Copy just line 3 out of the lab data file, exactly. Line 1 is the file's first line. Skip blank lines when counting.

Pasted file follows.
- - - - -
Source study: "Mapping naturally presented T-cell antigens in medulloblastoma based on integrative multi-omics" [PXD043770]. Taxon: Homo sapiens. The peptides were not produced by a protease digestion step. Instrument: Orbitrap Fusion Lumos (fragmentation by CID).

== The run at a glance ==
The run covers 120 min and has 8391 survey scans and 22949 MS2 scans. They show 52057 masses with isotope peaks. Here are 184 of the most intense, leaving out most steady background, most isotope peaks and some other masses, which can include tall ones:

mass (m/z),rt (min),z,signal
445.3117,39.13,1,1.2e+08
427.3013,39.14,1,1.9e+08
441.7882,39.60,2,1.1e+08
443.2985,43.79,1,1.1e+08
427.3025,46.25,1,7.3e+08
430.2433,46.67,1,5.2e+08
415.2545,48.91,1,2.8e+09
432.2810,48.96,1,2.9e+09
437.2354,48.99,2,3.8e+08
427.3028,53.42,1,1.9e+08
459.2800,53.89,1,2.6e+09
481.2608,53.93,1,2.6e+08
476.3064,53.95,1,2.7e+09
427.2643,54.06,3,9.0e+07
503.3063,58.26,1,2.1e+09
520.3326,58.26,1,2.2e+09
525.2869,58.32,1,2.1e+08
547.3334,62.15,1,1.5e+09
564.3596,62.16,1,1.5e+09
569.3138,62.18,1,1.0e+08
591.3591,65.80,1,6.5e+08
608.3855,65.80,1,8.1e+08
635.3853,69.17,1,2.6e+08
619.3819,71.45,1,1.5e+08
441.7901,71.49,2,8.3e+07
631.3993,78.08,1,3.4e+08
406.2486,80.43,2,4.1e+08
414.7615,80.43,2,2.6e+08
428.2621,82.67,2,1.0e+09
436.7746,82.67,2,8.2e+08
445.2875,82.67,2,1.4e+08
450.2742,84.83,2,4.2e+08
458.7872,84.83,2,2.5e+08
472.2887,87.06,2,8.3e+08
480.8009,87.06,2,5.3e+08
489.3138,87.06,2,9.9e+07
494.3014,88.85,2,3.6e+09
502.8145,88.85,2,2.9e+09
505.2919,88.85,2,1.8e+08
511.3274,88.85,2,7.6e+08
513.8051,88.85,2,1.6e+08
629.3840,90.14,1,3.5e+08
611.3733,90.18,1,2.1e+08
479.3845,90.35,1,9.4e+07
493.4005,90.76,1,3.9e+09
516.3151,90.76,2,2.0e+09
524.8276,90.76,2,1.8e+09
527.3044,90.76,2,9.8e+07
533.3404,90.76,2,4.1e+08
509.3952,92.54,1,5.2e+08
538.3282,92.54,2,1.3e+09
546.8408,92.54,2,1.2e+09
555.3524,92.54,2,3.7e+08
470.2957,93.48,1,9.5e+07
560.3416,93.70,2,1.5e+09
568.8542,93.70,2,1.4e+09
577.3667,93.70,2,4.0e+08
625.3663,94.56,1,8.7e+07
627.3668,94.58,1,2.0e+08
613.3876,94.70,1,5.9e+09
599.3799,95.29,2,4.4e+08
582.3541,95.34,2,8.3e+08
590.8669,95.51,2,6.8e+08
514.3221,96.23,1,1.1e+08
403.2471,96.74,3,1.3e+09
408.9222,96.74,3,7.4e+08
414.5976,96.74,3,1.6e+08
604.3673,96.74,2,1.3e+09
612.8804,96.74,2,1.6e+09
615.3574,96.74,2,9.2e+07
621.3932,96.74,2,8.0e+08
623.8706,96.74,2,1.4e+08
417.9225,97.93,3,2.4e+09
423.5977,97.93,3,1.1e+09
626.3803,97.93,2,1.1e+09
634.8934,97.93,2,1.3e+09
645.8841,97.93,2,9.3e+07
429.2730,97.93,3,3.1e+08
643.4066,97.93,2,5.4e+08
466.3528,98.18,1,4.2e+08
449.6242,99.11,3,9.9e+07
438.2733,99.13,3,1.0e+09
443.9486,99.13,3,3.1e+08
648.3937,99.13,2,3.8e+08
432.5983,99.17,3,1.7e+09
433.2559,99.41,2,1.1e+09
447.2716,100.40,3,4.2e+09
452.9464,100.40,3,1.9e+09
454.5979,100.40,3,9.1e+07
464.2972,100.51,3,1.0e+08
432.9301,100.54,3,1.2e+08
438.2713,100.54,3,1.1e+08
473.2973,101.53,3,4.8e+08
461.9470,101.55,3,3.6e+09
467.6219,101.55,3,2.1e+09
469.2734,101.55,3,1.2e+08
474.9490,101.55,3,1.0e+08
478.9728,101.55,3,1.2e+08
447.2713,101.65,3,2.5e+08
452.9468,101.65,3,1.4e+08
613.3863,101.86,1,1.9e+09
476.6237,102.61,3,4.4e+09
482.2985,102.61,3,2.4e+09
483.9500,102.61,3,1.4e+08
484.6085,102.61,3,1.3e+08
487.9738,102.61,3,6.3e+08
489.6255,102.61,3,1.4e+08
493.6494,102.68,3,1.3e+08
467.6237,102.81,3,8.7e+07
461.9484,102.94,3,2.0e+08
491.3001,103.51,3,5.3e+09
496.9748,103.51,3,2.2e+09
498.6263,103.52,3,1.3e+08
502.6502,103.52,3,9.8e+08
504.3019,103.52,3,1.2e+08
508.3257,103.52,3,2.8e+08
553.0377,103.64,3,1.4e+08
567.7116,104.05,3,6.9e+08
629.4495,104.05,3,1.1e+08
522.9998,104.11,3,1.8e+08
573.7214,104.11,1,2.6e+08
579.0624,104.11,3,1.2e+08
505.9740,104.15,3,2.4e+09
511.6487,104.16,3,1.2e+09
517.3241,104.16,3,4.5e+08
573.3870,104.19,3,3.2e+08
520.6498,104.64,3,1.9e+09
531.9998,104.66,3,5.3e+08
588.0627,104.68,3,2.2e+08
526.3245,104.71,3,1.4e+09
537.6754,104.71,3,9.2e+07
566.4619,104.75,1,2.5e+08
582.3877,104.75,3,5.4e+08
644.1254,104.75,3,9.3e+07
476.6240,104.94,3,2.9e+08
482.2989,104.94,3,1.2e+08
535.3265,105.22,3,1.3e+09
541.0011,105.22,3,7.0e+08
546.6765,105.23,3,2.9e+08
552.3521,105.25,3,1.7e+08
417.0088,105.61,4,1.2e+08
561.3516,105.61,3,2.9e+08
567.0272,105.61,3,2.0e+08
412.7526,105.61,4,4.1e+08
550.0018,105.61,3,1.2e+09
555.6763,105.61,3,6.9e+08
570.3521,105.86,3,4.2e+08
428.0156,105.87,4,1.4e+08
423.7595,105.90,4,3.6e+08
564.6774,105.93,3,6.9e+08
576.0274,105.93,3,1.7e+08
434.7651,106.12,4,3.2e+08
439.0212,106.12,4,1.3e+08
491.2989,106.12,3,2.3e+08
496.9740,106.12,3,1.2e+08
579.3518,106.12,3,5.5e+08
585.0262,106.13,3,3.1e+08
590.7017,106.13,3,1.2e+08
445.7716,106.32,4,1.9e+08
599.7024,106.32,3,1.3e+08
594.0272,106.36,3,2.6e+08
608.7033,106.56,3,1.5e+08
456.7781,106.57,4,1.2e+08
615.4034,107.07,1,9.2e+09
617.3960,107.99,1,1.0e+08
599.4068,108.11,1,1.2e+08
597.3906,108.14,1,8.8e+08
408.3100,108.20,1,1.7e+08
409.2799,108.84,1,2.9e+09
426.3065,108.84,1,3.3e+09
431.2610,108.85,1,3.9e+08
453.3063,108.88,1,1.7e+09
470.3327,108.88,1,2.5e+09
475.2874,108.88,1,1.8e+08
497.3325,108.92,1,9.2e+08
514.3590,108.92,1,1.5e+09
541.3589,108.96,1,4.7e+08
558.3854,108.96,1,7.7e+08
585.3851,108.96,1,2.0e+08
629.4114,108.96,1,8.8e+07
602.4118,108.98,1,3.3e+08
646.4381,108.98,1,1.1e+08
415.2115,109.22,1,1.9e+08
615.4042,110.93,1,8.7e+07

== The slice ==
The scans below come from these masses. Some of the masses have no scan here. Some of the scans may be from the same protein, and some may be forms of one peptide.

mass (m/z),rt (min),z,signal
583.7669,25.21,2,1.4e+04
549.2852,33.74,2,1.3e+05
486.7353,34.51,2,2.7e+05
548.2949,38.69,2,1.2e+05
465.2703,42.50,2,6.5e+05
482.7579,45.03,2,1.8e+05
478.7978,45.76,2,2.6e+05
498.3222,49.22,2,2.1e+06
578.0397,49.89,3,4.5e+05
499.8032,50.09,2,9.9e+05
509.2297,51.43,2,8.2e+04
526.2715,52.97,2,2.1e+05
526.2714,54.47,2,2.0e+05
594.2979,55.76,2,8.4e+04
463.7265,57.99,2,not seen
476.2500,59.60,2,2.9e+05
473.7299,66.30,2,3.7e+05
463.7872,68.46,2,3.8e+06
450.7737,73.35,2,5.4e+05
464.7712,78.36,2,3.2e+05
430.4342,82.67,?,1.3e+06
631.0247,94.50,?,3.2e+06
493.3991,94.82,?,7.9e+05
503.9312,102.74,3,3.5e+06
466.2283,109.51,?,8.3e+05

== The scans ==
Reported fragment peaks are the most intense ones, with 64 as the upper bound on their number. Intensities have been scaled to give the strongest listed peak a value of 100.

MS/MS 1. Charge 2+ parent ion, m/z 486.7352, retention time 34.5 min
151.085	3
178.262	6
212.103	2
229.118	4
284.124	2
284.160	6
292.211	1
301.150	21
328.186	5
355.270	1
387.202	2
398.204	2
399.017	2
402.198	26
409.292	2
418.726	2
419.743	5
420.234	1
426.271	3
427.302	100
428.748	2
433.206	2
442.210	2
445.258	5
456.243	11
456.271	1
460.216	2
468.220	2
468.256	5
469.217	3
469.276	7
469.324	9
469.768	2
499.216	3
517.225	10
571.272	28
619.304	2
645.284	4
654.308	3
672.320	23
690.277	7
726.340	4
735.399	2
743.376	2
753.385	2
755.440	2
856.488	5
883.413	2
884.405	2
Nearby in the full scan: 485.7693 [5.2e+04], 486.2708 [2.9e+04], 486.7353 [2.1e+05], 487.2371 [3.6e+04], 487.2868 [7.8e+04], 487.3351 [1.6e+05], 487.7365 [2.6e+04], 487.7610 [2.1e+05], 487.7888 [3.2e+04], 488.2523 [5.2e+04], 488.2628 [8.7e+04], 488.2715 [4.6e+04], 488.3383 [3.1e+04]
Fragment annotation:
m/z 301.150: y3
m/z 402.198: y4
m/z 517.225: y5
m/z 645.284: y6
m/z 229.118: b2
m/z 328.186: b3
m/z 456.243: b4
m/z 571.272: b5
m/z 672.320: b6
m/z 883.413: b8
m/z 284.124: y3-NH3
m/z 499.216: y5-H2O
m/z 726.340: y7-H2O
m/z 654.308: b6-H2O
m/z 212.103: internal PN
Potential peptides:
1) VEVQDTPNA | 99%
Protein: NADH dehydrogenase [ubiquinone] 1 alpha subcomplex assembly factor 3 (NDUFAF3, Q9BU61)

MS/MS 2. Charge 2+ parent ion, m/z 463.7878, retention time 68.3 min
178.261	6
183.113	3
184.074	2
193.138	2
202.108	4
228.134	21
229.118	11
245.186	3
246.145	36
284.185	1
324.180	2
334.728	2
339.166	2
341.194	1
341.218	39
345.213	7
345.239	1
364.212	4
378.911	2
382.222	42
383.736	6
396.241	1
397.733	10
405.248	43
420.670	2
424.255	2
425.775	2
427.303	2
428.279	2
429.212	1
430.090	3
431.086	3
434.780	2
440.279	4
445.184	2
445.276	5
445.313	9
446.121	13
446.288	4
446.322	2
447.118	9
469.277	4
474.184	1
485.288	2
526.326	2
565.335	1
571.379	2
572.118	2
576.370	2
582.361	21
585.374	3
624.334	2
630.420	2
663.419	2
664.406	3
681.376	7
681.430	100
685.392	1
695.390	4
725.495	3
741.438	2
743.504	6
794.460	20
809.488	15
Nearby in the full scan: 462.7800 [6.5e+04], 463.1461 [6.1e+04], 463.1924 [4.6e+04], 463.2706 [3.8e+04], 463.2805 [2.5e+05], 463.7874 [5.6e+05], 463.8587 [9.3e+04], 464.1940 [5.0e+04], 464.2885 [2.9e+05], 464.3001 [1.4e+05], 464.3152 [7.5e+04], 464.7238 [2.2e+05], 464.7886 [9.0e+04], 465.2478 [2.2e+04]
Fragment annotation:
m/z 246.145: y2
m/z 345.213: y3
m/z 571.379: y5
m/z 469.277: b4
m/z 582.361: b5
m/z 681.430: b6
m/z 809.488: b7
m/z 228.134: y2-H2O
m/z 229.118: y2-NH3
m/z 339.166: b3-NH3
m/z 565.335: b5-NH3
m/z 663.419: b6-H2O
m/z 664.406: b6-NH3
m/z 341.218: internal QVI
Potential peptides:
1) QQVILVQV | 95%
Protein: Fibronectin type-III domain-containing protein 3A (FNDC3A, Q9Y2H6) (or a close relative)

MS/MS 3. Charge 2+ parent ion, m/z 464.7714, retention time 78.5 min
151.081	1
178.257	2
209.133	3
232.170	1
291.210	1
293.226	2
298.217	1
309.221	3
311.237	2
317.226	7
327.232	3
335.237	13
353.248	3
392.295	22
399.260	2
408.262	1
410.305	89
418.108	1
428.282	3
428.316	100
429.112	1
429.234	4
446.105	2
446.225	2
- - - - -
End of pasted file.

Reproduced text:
The run covers 120 min and has 8391 survey scans and 22949 MS2 scans. They show 52057 masses with isotope peaks. Here are 184 of the most intense, leaving out most steady background, most isotope peaks and some other masses, which can include tall ones: